Music and exile are etched deep in the ways of the remote Cape Verde archipelago, Europe’s first settlement anywhere in the tropics. Words and photography by John Borthwick.
The sails bloom white against an almost ultra-violet sky as our passenger yacht, Le Ponant, slips through the Atlantic swell.
The peaks of volcanic islands slide up from the horizon; their leeward, rain-shadowed sides are stark and desert-dry, while the fertile Africa-facing flanks romp with greenery.
I thank my travelling stars for this rare chance, to sail among the Cape Verde islands off West Africa.
The island São Nicolau is our first port of call and my first hit of Cabo-Verdean culture: African faces, Portuguese patois; pastel-coloured villages, cobblestone market squares; Cassava and sugarcane. It could be a chunk of Brazil that’s broken off and drifted east across the ocean.
São Nicolau’s main town, Ribeira Brava is named after its allegedly ‘wild river’, but our guide, Jorge, dismisses the notion with a laugh. “Ribeira Brava, Ribeira Grande – the trouble is all our ‘wild’ and ‘grand’ rivers are waterless.”
The island’s interior plateau boasts a different kind of fertility. Known as the Intellectual Island because of its literary and musical heritage, São Nicolau was the incubator of Cape Verde’s vernacular music, morna. But before we morna we will mazurka.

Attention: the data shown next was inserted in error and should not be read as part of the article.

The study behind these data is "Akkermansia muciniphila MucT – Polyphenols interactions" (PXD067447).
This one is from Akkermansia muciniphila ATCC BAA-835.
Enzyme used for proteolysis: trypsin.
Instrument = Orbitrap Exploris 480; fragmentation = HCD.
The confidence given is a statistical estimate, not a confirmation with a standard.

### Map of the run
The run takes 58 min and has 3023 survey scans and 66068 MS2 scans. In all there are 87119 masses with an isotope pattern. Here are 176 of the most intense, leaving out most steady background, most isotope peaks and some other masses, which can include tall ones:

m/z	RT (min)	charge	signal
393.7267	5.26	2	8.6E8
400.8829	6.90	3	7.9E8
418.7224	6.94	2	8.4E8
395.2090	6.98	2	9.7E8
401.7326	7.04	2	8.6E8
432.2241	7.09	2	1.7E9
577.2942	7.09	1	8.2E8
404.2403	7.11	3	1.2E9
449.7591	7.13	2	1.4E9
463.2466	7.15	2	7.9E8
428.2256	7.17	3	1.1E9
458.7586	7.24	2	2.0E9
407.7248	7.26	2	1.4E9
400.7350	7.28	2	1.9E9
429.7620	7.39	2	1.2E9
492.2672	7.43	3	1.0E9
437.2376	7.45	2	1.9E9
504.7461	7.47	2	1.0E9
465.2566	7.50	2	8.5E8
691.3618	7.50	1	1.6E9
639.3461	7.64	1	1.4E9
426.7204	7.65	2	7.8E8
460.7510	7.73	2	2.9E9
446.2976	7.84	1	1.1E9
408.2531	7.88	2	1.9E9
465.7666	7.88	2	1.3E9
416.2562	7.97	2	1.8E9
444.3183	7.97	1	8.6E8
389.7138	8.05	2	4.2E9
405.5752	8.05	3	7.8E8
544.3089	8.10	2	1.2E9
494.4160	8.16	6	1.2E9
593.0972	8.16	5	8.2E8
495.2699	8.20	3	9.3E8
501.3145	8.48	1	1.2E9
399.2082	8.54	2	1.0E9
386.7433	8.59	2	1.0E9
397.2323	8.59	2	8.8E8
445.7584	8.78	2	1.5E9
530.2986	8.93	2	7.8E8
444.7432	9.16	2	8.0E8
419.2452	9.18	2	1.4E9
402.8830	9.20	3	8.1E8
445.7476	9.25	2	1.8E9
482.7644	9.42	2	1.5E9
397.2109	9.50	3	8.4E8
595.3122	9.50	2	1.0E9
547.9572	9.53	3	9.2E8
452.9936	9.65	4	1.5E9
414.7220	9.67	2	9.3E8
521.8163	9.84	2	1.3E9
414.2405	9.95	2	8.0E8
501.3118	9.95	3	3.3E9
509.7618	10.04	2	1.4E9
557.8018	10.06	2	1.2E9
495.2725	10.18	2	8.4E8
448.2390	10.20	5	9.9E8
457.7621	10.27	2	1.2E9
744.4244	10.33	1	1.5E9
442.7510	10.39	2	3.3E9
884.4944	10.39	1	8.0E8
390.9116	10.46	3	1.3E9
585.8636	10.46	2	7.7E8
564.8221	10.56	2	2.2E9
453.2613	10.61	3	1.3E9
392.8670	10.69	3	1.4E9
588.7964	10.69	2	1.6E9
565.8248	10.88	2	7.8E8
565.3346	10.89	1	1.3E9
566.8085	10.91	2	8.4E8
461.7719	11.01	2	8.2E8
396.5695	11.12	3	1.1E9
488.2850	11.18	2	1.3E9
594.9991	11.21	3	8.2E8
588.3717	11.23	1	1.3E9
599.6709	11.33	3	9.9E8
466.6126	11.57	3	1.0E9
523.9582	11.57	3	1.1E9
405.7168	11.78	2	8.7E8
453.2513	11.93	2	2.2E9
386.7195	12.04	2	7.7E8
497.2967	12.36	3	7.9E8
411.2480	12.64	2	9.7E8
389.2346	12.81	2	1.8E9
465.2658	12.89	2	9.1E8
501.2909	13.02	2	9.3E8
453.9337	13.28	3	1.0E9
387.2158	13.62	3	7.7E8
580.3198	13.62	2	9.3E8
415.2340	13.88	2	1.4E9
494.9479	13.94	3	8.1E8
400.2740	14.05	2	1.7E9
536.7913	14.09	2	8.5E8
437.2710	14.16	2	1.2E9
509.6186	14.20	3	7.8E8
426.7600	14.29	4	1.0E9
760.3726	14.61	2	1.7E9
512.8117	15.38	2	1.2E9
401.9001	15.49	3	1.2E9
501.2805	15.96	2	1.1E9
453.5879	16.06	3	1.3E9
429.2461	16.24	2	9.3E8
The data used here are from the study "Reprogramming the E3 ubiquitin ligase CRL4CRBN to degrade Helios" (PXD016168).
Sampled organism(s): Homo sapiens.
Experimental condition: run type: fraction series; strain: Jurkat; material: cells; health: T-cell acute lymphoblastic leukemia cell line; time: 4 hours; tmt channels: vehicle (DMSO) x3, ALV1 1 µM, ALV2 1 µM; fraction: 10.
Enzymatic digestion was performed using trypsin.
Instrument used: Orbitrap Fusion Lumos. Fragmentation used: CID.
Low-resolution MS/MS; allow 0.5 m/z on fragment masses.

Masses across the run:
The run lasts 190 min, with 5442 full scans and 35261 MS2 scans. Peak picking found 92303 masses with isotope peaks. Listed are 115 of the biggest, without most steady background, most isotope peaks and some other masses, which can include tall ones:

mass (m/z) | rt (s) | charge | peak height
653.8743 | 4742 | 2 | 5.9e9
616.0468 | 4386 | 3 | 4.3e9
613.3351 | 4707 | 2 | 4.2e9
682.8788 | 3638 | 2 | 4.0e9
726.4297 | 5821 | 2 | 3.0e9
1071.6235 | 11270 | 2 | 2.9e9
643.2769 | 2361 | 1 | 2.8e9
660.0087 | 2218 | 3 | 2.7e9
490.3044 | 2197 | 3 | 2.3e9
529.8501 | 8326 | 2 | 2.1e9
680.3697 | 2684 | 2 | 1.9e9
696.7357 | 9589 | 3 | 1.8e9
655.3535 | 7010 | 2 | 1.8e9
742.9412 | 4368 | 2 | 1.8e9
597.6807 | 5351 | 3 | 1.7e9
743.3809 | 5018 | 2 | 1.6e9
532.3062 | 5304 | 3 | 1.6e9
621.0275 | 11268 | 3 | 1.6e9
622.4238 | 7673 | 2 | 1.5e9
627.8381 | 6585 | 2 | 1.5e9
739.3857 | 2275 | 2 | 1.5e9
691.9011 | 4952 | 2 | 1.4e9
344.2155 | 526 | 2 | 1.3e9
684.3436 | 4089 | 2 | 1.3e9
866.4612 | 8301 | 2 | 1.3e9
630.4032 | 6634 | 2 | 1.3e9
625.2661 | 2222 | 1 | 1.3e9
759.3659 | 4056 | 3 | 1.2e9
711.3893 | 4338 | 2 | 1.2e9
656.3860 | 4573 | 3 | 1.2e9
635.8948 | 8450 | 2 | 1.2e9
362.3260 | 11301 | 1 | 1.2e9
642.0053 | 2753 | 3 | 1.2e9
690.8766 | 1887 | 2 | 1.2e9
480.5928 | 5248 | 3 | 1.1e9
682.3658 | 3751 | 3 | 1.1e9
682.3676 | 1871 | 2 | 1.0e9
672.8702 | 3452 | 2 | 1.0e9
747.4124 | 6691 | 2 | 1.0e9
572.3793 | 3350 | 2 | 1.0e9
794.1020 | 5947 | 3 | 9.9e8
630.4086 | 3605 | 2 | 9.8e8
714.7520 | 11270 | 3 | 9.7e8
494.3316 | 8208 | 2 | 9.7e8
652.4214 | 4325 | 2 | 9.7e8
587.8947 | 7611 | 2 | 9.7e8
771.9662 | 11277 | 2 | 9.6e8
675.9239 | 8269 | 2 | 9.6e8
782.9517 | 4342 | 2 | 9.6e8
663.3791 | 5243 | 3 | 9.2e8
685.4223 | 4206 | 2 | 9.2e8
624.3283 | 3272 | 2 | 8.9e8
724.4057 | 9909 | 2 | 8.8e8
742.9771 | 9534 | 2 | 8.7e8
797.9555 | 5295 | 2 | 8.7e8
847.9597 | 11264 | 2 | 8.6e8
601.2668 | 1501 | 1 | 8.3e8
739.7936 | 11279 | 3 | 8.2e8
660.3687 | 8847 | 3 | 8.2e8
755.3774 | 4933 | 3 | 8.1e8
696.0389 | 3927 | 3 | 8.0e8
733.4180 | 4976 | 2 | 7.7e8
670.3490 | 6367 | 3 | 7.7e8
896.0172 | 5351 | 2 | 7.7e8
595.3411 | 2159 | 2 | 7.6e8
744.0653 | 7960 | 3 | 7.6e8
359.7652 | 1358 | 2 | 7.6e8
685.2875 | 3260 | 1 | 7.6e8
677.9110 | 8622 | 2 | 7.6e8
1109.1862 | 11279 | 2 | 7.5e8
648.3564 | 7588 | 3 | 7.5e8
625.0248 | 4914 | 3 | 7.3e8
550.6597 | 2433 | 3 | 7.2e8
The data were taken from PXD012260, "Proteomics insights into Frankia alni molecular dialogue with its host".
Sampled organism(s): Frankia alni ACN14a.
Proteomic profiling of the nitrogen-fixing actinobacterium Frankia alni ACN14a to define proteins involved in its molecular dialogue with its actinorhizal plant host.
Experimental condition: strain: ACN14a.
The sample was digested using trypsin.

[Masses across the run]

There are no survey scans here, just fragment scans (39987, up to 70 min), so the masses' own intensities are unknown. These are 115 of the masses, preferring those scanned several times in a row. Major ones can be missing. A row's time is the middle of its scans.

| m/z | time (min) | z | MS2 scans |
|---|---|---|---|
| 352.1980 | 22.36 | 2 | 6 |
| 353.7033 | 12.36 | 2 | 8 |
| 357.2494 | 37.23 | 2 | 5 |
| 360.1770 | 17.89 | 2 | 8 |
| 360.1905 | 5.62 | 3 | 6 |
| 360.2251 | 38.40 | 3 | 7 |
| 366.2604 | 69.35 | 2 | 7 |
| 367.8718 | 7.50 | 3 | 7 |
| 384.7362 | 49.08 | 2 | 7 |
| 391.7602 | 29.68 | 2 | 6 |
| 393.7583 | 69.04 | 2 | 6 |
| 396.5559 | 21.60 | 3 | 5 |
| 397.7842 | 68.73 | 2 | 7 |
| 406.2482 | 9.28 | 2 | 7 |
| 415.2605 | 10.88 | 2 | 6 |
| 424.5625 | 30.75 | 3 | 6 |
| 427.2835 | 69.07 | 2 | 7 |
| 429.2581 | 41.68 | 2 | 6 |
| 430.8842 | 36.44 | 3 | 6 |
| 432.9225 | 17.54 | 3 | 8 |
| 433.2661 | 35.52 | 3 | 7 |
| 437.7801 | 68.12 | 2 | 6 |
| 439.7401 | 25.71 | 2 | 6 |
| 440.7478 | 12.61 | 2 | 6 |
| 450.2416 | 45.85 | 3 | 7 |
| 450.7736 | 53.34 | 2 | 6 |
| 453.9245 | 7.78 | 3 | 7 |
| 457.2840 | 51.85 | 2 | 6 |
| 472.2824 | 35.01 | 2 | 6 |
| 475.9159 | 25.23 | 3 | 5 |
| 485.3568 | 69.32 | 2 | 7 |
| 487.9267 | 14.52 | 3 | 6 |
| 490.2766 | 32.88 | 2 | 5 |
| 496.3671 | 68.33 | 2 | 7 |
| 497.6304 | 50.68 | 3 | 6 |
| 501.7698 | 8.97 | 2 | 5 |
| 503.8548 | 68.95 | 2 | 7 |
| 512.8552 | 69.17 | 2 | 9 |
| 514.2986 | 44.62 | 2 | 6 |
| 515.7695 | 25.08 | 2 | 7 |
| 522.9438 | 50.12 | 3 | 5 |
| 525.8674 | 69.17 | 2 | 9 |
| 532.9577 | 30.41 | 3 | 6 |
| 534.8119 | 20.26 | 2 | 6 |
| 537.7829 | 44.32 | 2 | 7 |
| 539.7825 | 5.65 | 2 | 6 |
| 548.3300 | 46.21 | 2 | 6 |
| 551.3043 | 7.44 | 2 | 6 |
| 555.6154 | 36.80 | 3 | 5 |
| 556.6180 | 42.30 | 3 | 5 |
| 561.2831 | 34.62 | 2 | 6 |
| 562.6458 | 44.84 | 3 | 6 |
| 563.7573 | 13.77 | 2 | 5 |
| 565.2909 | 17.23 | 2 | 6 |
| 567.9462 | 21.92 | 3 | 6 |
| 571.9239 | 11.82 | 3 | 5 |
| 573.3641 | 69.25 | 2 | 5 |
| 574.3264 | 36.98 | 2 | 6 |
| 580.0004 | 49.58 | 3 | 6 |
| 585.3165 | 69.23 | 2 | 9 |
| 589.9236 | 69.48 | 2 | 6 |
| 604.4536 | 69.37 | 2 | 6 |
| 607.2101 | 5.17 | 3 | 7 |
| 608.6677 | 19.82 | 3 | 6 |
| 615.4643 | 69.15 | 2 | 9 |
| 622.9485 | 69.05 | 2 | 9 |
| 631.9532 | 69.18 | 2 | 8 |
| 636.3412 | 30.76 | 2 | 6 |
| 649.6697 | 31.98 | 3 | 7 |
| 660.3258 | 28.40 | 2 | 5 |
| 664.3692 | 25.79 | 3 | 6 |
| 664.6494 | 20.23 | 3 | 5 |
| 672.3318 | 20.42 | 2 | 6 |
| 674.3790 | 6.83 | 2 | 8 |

Queimadas village, tucked in a fertile mountain valley, wants the world to know that this is the true home of the mazurka, a dance considered elsewhere to be Polish. It might well have sailed away and adopted a Polish name, say the islanders, but the steps were born and bred here.
A dozen creole teenagers in costume wait for us in front of Queimadas’s little chapel. They pair off and begin to step and swirl their way through the contested dance, which is traditionally performed in Poland to bagpipe accompaniment. The way the kids of Queimadas dance their mazurka – gracefully, with the giggles, in bare feet skipping over the cobbles, to tunes from a tape-deck – is surely more lovely, to my ears at least, for missing the skirl of windbag pipes, kilted or otherwise.
The Republic of Cabo Verde, to give it its formal title, is five parts Portugal, 10 parts Africa with more than a dash of Brazil. This tiny, 10-island archipelago – Lisbon’s colony until 1975 – sits around 670 kilometres off Senegal and is barely on the world tourist map.
Only two islands, Sal and Boa Vista, have major resorts, principally hosting European visitors, while the others are low-key traditional destinations that attract mostly walkers, windsurfers, divers and anglers.